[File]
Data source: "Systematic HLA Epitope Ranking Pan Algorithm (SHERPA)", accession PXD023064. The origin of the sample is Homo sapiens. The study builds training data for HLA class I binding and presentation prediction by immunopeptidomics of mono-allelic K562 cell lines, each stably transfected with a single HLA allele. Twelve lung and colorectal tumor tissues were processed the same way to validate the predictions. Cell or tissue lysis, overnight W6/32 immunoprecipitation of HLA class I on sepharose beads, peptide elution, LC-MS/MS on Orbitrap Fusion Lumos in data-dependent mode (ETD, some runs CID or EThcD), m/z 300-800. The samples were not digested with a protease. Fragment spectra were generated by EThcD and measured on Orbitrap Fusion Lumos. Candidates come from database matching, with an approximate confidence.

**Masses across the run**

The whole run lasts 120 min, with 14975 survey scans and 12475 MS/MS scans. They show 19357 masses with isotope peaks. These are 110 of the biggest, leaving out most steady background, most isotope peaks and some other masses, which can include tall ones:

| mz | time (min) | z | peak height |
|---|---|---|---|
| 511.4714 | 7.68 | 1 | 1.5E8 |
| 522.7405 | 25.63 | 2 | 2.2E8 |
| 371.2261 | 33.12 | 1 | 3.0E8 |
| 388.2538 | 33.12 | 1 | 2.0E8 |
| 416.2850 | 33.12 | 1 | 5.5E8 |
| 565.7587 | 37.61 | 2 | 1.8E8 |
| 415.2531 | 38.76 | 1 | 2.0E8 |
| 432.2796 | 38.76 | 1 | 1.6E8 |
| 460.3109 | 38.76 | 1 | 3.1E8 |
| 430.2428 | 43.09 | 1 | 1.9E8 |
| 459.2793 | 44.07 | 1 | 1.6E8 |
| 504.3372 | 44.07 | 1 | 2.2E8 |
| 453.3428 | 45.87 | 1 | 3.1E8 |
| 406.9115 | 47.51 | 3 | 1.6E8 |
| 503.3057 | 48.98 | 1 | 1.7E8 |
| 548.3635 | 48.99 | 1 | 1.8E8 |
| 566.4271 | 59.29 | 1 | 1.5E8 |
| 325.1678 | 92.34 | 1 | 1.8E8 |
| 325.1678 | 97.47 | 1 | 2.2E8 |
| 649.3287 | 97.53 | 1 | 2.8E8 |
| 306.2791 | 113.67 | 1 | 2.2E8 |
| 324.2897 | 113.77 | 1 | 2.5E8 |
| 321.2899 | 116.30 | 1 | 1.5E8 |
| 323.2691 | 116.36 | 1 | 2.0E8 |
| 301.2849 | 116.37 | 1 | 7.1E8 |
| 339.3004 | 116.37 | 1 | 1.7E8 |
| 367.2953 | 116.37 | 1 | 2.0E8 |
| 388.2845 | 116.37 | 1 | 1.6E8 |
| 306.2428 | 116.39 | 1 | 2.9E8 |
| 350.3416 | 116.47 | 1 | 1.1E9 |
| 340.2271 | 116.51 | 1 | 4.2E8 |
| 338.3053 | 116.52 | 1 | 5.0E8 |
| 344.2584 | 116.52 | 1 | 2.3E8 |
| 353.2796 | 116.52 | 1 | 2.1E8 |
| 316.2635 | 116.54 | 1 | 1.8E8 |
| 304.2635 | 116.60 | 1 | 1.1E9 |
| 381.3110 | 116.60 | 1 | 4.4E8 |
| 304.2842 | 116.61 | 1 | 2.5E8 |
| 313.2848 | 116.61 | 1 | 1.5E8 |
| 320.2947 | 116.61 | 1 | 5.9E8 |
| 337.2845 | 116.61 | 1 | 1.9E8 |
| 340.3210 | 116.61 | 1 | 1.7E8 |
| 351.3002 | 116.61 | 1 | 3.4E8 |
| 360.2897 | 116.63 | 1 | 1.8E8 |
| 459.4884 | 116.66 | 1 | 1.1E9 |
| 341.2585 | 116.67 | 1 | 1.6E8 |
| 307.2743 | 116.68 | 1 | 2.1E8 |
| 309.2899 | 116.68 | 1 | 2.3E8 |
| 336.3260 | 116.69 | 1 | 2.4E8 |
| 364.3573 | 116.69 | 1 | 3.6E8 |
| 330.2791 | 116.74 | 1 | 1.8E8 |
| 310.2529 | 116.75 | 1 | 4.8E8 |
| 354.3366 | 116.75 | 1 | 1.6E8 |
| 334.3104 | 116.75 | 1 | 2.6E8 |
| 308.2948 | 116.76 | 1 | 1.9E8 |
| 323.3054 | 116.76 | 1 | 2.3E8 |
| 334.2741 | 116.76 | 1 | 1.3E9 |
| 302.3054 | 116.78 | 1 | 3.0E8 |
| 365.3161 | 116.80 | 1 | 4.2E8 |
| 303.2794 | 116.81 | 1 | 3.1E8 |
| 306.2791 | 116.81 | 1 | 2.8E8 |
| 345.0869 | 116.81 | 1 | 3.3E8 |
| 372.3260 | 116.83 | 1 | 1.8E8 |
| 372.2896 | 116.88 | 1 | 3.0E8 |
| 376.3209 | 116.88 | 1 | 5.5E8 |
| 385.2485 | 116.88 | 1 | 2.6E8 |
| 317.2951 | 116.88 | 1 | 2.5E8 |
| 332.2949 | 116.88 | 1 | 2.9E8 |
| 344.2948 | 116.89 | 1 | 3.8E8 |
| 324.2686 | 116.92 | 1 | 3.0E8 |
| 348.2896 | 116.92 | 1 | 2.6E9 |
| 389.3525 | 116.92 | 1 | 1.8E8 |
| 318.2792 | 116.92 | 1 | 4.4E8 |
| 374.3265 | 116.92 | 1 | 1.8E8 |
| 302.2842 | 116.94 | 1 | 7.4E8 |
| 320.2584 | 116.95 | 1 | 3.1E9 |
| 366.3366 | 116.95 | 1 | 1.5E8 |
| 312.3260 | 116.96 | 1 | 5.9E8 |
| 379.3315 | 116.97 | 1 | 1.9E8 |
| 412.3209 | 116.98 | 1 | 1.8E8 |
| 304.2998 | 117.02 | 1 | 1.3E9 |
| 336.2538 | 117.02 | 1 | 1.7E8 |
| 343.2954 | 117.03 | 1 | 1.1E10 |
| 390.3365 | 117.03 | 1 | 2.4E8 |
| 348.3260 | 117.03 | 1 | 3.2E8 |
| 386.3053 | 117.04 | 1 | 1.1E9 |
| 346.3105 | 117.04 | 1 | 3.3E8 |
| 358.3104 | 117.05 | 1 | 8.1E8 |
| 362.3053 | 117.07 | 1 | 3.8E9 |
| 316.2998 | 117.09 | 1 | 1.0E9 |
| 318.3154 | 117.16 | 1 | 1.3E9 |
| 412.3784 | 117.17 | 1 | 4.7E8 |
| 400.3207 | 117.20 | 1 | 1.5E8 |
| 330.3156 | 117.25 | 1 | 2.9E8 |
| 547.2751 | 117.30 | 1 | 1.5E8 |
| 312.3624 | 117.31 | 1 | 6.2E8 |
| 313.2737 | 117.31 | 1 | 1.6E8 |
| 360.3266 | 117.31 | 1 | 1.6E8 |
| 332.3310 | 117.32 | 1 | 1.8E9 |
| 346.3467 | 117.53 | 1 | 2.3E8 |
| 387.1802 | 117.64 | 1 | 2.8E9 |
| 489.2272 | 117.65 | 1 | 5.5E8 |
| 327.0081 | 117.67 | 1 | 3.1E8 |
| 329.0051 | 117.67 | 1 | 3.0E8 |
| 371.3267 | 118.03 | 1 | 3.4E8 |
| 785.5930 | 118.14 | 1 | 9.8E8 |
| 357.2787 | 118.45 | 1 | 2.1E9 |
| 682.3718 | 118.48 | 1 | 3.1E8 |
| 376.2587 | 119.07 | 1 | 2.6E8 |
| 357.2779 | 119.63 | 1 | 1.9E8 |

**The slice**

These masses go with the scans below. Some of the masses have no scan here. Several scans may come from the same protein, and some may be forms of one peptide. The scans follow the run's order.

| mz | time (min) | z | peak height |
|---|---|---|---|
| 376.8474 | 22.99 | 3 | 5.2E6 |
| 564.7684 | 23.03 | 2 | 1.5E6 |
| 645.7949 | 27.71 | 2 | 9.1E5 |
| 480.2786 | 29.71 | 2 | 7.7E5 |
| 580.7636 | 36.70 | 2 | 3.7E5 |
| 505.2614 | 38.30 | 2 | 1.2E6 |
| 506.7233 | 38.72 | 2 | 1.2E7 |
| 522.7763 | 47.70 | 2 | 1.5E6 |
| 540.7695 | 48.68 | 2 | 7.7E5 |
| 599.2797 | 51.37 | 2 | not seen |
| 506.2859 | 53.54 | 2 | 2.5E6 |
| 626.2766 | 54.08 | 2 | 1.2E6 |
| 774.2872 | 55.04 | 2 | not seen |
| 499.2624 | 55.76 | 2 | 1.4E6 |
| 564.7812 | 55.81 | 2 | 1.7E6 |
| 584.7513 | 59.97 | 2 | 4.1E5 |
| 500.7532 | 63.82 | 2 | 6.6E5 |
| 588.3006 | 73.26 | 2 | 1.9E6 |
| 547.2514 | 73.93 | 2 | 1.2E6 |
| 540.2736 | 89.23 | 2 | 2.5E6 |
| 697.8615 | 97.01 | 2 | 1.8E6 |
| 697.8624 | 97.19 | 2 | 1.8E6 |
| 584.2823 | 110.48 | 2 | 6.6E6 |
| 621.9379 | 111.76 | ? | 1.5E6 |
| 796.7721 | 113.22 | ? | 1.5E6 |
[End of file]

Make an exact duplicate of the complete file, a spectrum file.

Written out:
Data source: "Systematic HLA Epitope Ranking Pan Algorithm (SHERPA)", accession PXD023064. The origin of the sample is Homo sapiens. The study builds training data for HLA class I binding and presentation prediction by immunopeptidomics of mono-allelic K562 cell lines, each stably transfected with a single HLA allele. Twelve lung and colorectal tumor tissues were processed the same way to validate the predictions. Cell or tissue lysis, overnight W6/32 immunoprecipitation of HLA class I on sepharose beads, peptide elution, LC-MS/MS on Orbitrap Fusion Lumos in data-dependent mode (ETD, some runs CID or EThcD), m/z 300-800. The samples were not digested with a protease. Fragment spectra were generated by EThcD and measured on Orbitrap Fusion Lumos. Candidates come from database matching, with an approximate confidence.

**Masses across the run**

The whole run lasts 120 min, with 14975 survey scans and 12475 MS/MS scans. They show 19357 masses with isotope peaks. These are 110 of the biggest, leaving out most steady background, most isotope peaks and some other masses, which can include tall ones:

| mz | time (min) | z | peak height |
|---|---|---|---|
| 511.4714 | 7.68 | 1 | 1.5E8 |
| 522.7405 | 25.63 | 2 | 2.2E8 |
| 371.2261 | 33.12 | 1 | 3.0E8 |
| 388.2538 | 33.12 | 1 | 2.0E8 |
| 416.2850 | 33.12 | 1 | 5.5E8 |
| 565.7587 | 37.61 | 2 | 1.8E8 |
| 415.2531 | 38.76 | 1 | 2.0E8 |
| 432.2796 | 38.76 | 1 | 1.6E8 |
| 460.3109 | 38.76 | 1 | 3.1E8 |
| 430.2428 | 43.09 | 1 | 1.9E8 |
| 459.2793 | 44.07 | 1 | 1.6E8 |
| 504.3372 | 44.07 | 1 | 2.2E8 |
| 453.3428 | 45.87 | 1 | 3.1E8 |
| 406.9115 | 47.51 | 3 | 1.6E8 |
| 503.3057 | 48.98 | 1 | 1.7E8 |
| 548.3635 | 48.99 | 1 | 1.8E8 |
| 566.4271 | 59.29 | 1 | 1.5E8 |
| 325.1678 | 92.34 | 1 | 1.8E8 |
| 325.1678 | 97.47 | 1 | 2.2E8 |
| 649.3287 | 97.53 | 1 | 2.8E8 |
| 306.2791 | 113.67 | 1 | 2.2E8 |
| 324.2897 | 113.77 | 1 | 2.5E8 |
| 321.2899 | 116.30 | 1 | 1.5E8 |
| 323.2691 | 116.36 | 1 | 2.0E8 |
| 301.2849 | 116.37 | 1 | 7.1E8 |
| 339.3004 | 116.37 | 1 | 1.7E8 |
| 367.2953 | 116.37 | 1 | 2.0E8 |
| 388.2845 | 116.37 | 1 | 1.6E8 |
| 306.2428 | 116.39 | 1 | 2.9E8 |
| 350.3416 | 116.47 | 1 | 1.1E9 |
| 340.2271 | 116.51 | 1 | 4.2E8 |
| 338.3053 | 116.52 | 1 | 5.0E8 |
| 344.2584 | 116.52 | 1 | 2.3E8 |
| 353.2796 | 116.52 | 1 | 2.1E8 |
| 316.2635 | 116.54 | 1 | 1.8E8 |
| 304.2635 | 116.60 | 1 | 1.1E9 |
| 381.3110 | 116.60 | 1 | 4.4E8 |
| 304.2842 | 116.61 | 1 | 2.5E8 |
| 313.2848 | 116.61 | 1 | 1.5E8 |
| 320.2947 | 116.61 | 1 | 5.9E8 |
| 337.2845 | 116.61 | 1 | 1.9E8 |
| 340.3210 | 116.61 | 1 | 1.7E8 |
| 351.3002 | 116.61 | 1 | 3.4E8 |
| 360.2897 | 116.63 | 1 | 1.8E8 |
| 459.4884 | 116.66 | 1 | 1.1E9 |
| 341.2585 | 116.67 | 1 | 1.6E8 |
| 307.2743 | 116.68 | 1 | 2.1E8 |
| 309.2899 | 116.68 | 1 | 2.3E8 |
| 336.3260 | 116.69 | 1 | 2.4E8 |
| 364.3573 | 116.69 | 1 | 3.6E8 |
| 330.2791 | 116.74 | 1 | 1.8E8 |
| 310.2529 | 116.75 | 1 | 4.8E8 |
| 354.3366 | 116.75 | 1 | 1.6E8 |
| 334.3104 | 116.75 | 1 | 2.6E8 |
| 308.2948 | 116.76 | 1 | 1.9E8 |
| 323.3054 | 116.76 | 1 | 2.3E8 |
| 334.2741 | 116.76 | 1 | 1.3E9 |
| 302.3054 | 116.78 | 1 | 3.0E8 |
| 365.3161 | 116.80 | 1 | 4.2E8 |
| 303.2794 | 116.81 | 1 | 3.1E8 |
| 306.2791 | 116.81 | 1 | 2.8E8 |
| 345.0869 | 116.81 | 1 | 3.3E8 |
| 372.3260 | 116.83 | 1 | 1.8E8 |
| 372.2896 | 116.88 | 1 | 3.0E8 |
| 376.3209 | 116.88 | 1 | 5.5E8 |
| 385.2485 | 116.88 | 1 | 2.6E8 |
| 317.2951 | 116.88 | 1 | 2.5E8 |
| 332.2949 | 116.88 | 1 | 2.9E8 |
| 344.2948 | 116.89 | 1 | 3.8E8 |
| 324.2686 | 116.92 | 1 | 3.0E8 |
| 348.2896 | 116.92 | 1 | 2.6E9 |
| 389.3525 | 116.92 | 1 | 1.8E8 |
| 318.2792 | 116.92 | 1 | 4.4E8 |
| 374.3265 | 116.92 | 1 | 1.8E8 |
| 302.2842 | 116.94 | 1 | 7.4E8 |
| 320.2584 | 116.95 | 1 | 3.1E9 |
| 366.3366 | 116.95 | 1 | 1.5E8 |
| 312.3260 | 116.96 | 1 | 5.9E8 |
| 379.3315 | 116.97 | 1 | 1.9E8 |
| 412.3209 | 116.98 | 1 | 1.8E8 |
| 304.2998 | 117.02 | 1 | 1.3E9 |
| 336.2538 | 117.02 | 1 | 1.7E8 |
| 343.2954 | 117.03 | 1 | 1.1E10 |
| 390.3365 | 117.03 | 1 | 2.4E8 |
| 348.3260 | 117.03 | 1 | 3.2E8 |
| 386.3053 | 117.04 | 1 | 1.1E9 |
| 346.3105 | 117.04 | 1 | 3.3E8 |
| 358.3104 | 117.05 | 1 | 8.1E8 |
| 362.3053 | 117.07 | 1 | 3.8E9 |
| 316.2998 | 117.09 | 1 | 1.0E9 |
| 318.3154 | 117.16 | 1 | 1.3E9 |
| 412.3784 | 117.17 | 1 | 4.7E8 |
| 400.3207 | 117.20 | 1 | 1.5E8 |
| 330.3156 | 117.25 | 1 | 2.9E8 |
| 547.2751 | 117.30 | 1 | 1.5E8 |
| 312.3624 | 117.31 | 1 | 6.2E8 |
| 313.2737 | 117.31 | 1 | 1.6E8 |
| 360.3266 | 117.31 | 1 | 1.6E8 |
| 332.3310 | 117.32 | 1 | 1.8E9 |
| 346.3467 | 117.53 | 1 | 2.3E8 |
| 387.1802 | 117.64 | 1 | 2.8E9 |
| 489.2272 | 117.65 | 1 | 5.5E8 |
| 327.0081 | 117.67 | 1 | 3.1E8 |
| 329.0051 | 117.67 | 1 | 3.0E8 |
| 371.3267 | 118.03 | 1 | 3.4E8 |
| 785.5930 | 118.14 | 1 | 9.8E8 |
| 357.2787 | 118.45 | 1 | 2.1E9 |
| 682.3718 | 118.48 | 1 | 3.1E8 |
| 376.2587 | 119.07 | 1 | 2.6E8 |
| 357.2779 | 119.63 | 1 | 1.9E8 |

**The slice**

These masses go with the scans below. Some of the masses have no scan here. Several scans may come from the same protein, and some may be forms of one peptide. The scans follow the run's order.

| mz | time (min) | z | peak height |
|---|---|---|---|
| 376.8474 | 22.99 | 3 | 5.2E6 |
| 564.7684 | 23.03 | 2 | 1.5E6 |
| 645.7949 | 27.71 | 2 | 9.1E5 |
| 480.2786 | 29.71 | 2 | 7.7E5 |
| 580.7636 | 36.70 | 2 | 3.7E5 |
| 505.2614 | 38.30 | 2 | 1.2E6 |
| 506.7233 | 38.72 | 2 | 1.2E7 |
| 522.7763 | 47.70 | 2 | 1.5E6 |
| 540.7695 | 48.68 | 2 | 7.7E5 |
| 599.2797 | 51.37 | 2 | not seen |
| 506.2859 | 53.54 | 2 | 2.5E6 |
| 626.2766 | 54.08 | 2 | 1.2E6 |
| 774.2872 | 55.04 | 2 | not seen |
| 499.2624 | 55.76 | 2 | 1.4E6 |
| 564.7812 | 55.81 | 2 | 1.7E6 |
| 584.7513 | 59.97 | 2 | 4.1E5 |
| 500.7532 | 63.82 | 2 | 6.6E5 |
| 588.3006 | 73.26 | 2 | 1.9E6 |
| 547.2514 | 73.93 | 2 | 1.2E6 |
| 540.2736 | 89.23 | 2 | 2.5E6 |
| 697.8615 | 97.01 | 2 | 1.8E6 |
| 697.8624 | 97.19 | 2 | 1.8E6 |
| 584.2823 | 110.48 | 2 | 6.6E6 |
| 621.9379 | 111.76 | ? | 1.5E6 |
| 796.7721 | 113.22 | ? | 1.5E6 |